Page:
The relative degree of dissociation of H2 and N2 obtained aktinometrically was only little influenced by the content of this gases in the reactive gas mixture.

Significant changes with the process parameters, however, were observed in the emission intensities of the molecular radicals CH, CN and NH. Owing to their low excitation energies (each nearly 3 eV) we expect that their absolute intensities in a good approximation are proportional to the respective radical concentration in the gas phase provided that the density and energy distribution of the exciting electrons remain nearly constant. As an interesting result the CH-emission at 431 nm shows a dependence on the process parameters very similar than that of the carbon deposition rate.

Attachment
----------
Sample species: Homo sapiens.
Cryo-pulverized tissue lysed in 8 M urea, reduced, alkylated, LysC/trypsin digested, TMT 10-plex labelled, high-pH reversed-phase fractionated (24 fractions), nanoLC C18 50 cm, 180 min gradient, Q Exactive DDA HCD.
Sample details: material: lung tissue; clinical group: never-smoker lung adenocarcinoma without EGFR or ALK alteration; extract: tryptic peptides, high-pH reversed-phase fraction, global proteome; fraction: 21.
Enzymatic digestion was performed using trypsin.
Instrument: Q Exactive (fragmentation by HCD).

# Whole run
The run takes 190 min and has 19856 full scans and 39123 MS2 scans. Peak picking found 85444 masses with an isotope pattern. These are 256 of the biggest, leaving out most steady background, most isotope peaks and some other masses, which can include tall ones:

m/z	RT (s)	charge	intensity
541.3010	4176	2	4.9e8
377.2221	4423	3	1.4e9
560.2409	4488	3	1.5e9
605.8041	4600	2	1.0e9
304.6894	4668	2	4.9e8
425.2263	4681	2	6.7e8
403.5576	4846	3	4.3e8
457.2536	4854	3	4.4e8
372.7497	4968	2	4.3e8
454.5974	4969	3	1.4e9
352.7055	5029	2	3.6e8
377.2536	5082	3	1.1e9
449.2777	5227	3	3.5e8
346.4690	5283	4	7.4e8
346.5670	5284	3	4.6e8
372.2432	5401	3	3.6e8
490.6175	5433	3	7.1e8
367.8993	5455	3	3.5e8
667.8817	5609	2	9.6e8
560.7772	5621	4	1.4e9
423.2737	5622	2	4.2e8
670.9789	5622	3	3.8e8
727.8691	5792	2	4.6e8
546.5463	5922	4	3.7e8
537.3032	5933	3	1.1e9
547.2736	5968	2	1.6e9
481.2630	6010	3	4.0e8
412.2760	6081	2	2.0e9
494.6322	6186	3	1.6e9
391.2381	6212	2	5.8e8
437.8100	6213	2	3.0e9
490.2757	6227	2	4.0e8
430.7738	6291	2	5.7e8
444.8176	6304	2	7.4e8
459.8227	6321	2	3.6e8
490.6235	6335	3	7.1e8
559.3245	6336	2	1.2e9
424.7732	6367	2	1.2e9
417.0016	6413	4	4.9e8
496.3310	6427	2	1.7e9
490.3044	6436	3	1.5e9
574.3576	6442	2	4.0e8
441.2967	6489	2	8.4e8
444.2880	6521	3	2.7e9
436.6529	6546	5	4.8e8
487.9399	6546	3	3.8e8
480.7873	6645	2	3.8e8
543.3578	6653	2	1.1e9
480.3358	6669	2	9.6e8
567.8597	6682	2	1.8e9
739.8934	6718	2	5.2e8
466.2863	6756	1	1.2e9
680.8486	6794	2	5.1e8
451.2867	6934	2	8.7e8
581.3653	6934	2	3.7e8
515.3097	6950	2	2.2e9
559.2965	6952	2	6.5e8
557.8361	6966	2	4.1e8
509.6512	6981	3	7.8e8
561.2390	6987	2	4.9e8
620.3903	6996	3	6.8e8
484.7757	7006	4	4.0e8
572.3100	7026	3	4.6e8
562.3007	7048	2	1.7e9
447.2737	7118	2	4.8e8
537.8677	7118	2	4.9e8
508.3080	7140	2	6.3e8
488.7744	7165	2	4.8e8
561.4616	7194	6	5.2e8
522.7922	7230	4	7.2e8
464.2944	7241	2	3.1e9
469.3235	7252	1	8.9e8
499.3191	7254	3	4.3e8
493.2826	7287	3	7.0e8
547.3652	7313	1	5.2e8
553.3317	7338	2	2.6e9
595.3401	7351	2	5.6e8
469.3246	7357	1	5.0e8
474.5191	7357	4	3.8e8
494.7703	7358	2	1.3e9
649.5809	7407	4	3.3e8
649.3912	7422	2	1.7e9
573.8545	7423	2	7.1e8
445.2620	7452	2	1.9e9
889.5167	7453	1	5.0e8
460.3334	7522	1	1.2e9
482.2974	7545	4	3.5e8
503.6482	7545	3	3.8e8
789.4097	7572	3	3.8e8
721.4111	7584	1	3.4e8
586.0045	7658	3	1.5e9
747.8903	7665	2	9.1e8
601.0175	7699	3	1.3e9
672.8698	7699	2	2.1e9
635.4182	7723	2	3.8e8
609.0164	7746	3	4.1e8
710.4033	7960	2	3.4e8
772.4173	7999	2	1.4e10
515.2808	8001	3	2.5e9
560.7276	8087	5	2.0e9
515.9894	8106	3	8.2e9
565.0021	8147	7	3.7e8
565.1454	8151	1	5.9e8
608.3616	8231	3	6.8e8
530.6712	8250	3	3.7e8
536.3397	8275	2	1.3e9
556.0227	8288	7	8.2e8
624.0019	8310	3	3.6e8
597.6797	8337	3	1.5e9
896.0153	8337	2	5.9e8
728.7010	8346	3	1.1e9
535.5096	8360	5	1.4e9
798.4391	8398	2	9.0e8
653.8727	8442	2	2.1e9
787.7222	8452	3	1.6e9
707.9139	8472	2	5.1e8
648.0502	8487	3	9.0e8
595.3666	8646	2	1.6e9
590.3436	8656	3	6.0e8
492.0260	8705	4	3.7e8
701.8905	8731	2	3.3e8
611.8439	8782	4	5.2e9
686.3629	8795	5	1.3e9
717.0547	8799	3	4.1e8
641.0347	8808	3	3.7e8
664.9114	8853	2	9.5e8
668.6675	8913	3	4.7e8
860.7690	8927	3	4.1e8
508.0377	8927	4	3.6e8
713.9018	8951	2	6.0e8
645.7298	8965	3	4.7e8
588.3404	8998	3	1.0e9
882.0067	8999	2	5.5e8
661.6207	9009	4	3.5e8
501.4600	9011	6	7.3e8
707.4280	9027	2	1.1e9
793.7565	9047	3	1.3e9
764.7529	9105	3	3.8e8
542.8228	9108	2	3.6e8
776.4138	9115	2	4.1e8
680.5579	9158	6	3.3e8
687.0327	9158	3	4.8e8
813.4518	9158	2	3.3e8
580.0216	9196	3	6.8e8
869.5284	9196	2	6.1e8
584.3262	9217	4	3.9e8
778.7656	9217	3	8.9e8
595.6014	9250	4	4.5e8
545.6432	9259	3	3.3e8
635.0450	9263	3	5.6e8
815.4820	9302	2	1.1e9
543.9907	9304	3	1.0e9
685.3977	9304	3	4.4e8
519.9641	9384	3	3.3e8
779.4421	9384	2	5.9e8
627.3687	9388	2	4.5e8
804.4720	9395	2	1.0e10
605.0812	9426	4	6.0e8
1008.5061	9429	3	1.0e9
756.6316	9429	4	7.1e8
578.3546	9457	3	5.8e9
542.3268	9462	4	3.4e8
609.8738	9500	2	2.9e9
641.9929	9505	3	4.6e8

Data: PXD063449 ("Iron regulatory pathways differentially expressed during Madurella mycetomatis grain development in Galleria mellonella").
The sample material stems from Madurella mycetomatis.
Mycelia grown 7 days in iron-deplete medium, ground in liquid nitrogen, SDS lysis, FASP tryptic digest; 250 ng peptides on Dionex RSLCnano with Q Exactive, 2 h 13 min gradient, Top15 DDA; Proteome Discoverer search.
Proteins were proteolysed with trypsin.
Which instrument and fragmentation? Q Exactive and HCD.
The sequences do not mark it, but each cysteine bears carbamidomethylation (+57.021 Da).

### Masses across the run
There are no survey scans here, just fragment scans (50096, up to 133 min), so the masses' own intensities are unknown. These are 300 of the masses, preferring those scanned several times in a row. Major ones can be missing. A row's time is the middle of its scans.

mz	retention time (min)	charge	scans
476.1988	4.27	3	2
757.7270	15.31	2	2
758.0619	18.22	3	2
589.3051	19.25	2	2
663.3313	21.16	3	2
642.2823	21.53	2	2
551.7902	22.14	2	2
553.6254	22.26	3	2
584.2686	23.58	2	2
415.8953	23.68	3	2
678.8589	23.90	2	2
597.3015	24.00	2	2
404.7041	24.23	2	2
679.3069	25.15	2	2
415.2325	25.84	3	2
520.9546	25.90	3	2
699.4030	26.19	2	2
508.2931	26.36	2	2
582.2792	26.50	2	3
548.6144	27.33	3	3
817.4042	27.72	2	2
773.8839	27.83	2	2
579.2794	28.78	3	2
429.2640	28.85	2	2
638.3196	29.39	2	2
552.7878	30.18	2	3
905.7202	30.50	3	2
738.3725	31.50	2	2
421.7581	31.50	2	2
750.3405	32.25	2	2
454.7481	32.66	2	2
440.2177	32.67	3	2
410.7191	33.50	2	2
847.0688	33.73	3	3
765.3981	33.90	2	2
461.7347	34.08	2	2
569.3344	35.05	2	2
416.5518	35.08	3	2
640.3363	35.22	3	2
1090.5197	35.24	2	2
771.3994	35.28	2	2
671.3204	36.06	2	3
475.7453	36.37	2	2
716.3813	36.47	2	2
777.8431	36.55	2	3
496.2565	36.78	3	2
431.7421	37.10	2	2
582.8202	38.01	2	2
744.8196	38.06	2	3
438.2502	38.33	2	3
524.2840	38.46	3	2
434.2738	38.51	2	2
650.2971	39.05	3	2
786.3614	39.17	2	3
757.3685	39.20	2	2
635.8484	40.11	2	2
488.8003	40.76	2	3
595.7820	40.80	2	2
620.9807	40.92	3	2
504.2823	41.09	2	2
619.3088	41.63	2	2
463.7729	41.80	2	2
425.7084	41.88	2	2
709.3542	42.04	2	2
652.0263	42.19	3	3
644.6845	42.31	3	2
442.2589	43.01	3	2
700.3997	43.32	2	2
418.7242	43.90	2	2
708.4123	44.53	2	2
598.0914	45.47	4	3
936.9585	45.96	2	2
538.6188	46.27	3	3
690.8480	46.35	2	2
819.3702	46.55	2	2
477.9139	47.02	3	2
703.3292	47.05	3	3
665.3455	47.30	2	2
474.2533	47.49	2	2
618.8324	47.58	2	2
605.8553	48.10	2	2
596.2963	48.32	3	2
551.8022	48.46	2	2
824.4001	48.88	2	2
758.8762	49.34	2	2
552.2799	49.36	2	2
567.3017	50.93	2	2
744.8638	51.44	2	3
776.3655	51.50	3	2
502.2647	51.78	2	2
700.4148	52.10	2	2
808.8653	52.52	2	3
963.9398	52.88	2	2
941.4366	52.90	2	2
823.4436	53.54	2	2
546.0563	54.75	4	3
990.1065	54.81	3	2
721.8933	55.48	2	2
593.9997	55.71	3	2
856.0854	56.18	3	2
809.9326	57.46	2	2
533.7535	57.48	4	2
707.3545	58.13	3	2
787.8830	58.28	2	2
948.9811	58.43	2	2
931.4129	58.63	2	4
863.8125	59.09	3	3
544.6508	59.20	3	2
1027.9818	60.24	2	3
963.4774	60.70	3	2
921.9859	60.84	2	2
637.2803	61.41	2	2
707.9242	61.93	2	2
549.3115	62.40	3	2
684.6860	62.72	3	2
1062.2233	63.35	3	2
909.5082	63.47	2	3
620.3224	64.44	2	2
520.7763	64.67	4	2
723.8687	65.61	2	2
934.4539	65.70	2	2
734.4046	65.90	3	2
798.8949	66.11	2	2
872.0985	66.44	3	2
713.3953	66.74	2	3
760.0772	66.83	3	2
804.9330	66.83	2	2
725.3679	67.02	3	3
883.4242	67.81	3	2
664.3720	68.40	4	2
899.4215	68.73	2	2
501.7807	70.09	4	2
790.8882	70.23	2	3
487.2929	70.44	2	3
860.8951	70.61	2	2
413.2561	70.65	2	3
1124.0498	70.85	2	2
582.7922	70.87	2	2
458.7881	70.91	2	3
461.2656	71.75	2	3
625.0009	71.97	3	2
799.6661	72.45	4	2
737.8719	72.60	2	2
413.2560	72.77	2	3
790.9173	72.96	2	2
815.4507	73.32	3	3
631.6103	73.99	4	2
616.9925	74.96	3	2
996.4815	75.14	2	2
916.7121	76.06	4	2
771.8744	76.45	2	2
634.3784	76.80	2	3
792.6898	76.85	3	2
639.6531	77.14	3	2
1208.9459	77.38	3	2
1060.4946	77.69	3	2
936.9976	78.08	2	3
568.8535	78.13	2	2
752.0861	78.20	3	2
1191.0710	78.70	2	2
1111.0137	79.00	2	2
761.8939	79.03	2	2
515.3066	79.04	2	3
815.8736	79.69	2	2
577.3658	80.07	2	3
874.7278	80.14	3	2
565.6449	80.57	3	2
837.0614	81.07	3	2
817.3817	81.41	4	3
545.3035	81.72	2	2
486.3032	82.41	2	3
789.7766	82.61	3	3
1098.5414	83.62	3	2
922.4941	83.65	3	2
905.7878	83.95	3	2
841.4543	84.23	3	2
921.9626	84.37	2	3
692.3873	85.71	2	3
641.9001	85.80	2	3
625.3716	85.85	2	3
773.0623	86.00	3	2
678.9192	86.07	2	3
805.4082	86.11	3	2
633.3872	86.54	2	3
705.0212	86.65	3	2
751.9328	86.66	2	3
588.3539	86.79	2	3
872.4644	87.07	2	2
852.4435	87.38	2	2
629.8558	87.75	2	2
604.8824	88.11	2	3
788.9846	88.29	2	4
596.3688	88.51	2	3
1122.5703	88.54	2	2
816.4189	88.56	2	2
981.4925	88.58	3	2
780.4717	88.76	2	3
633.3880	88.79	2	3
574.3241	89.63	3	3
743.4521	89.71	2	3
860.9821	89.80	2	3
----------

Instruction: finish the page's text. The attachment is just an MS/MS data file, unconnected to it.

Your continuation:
With increasing gas phase concentration of atomic nitrogen the growing films contain silicon and nitrogen up to the ratio characteristically for Si3N4.

GP-8 Improvement of ICP Plasma with Periodic Control of Axial Magnetic Field
O. Beom-Hoan, S.-G. Park (Inha University, South Korea)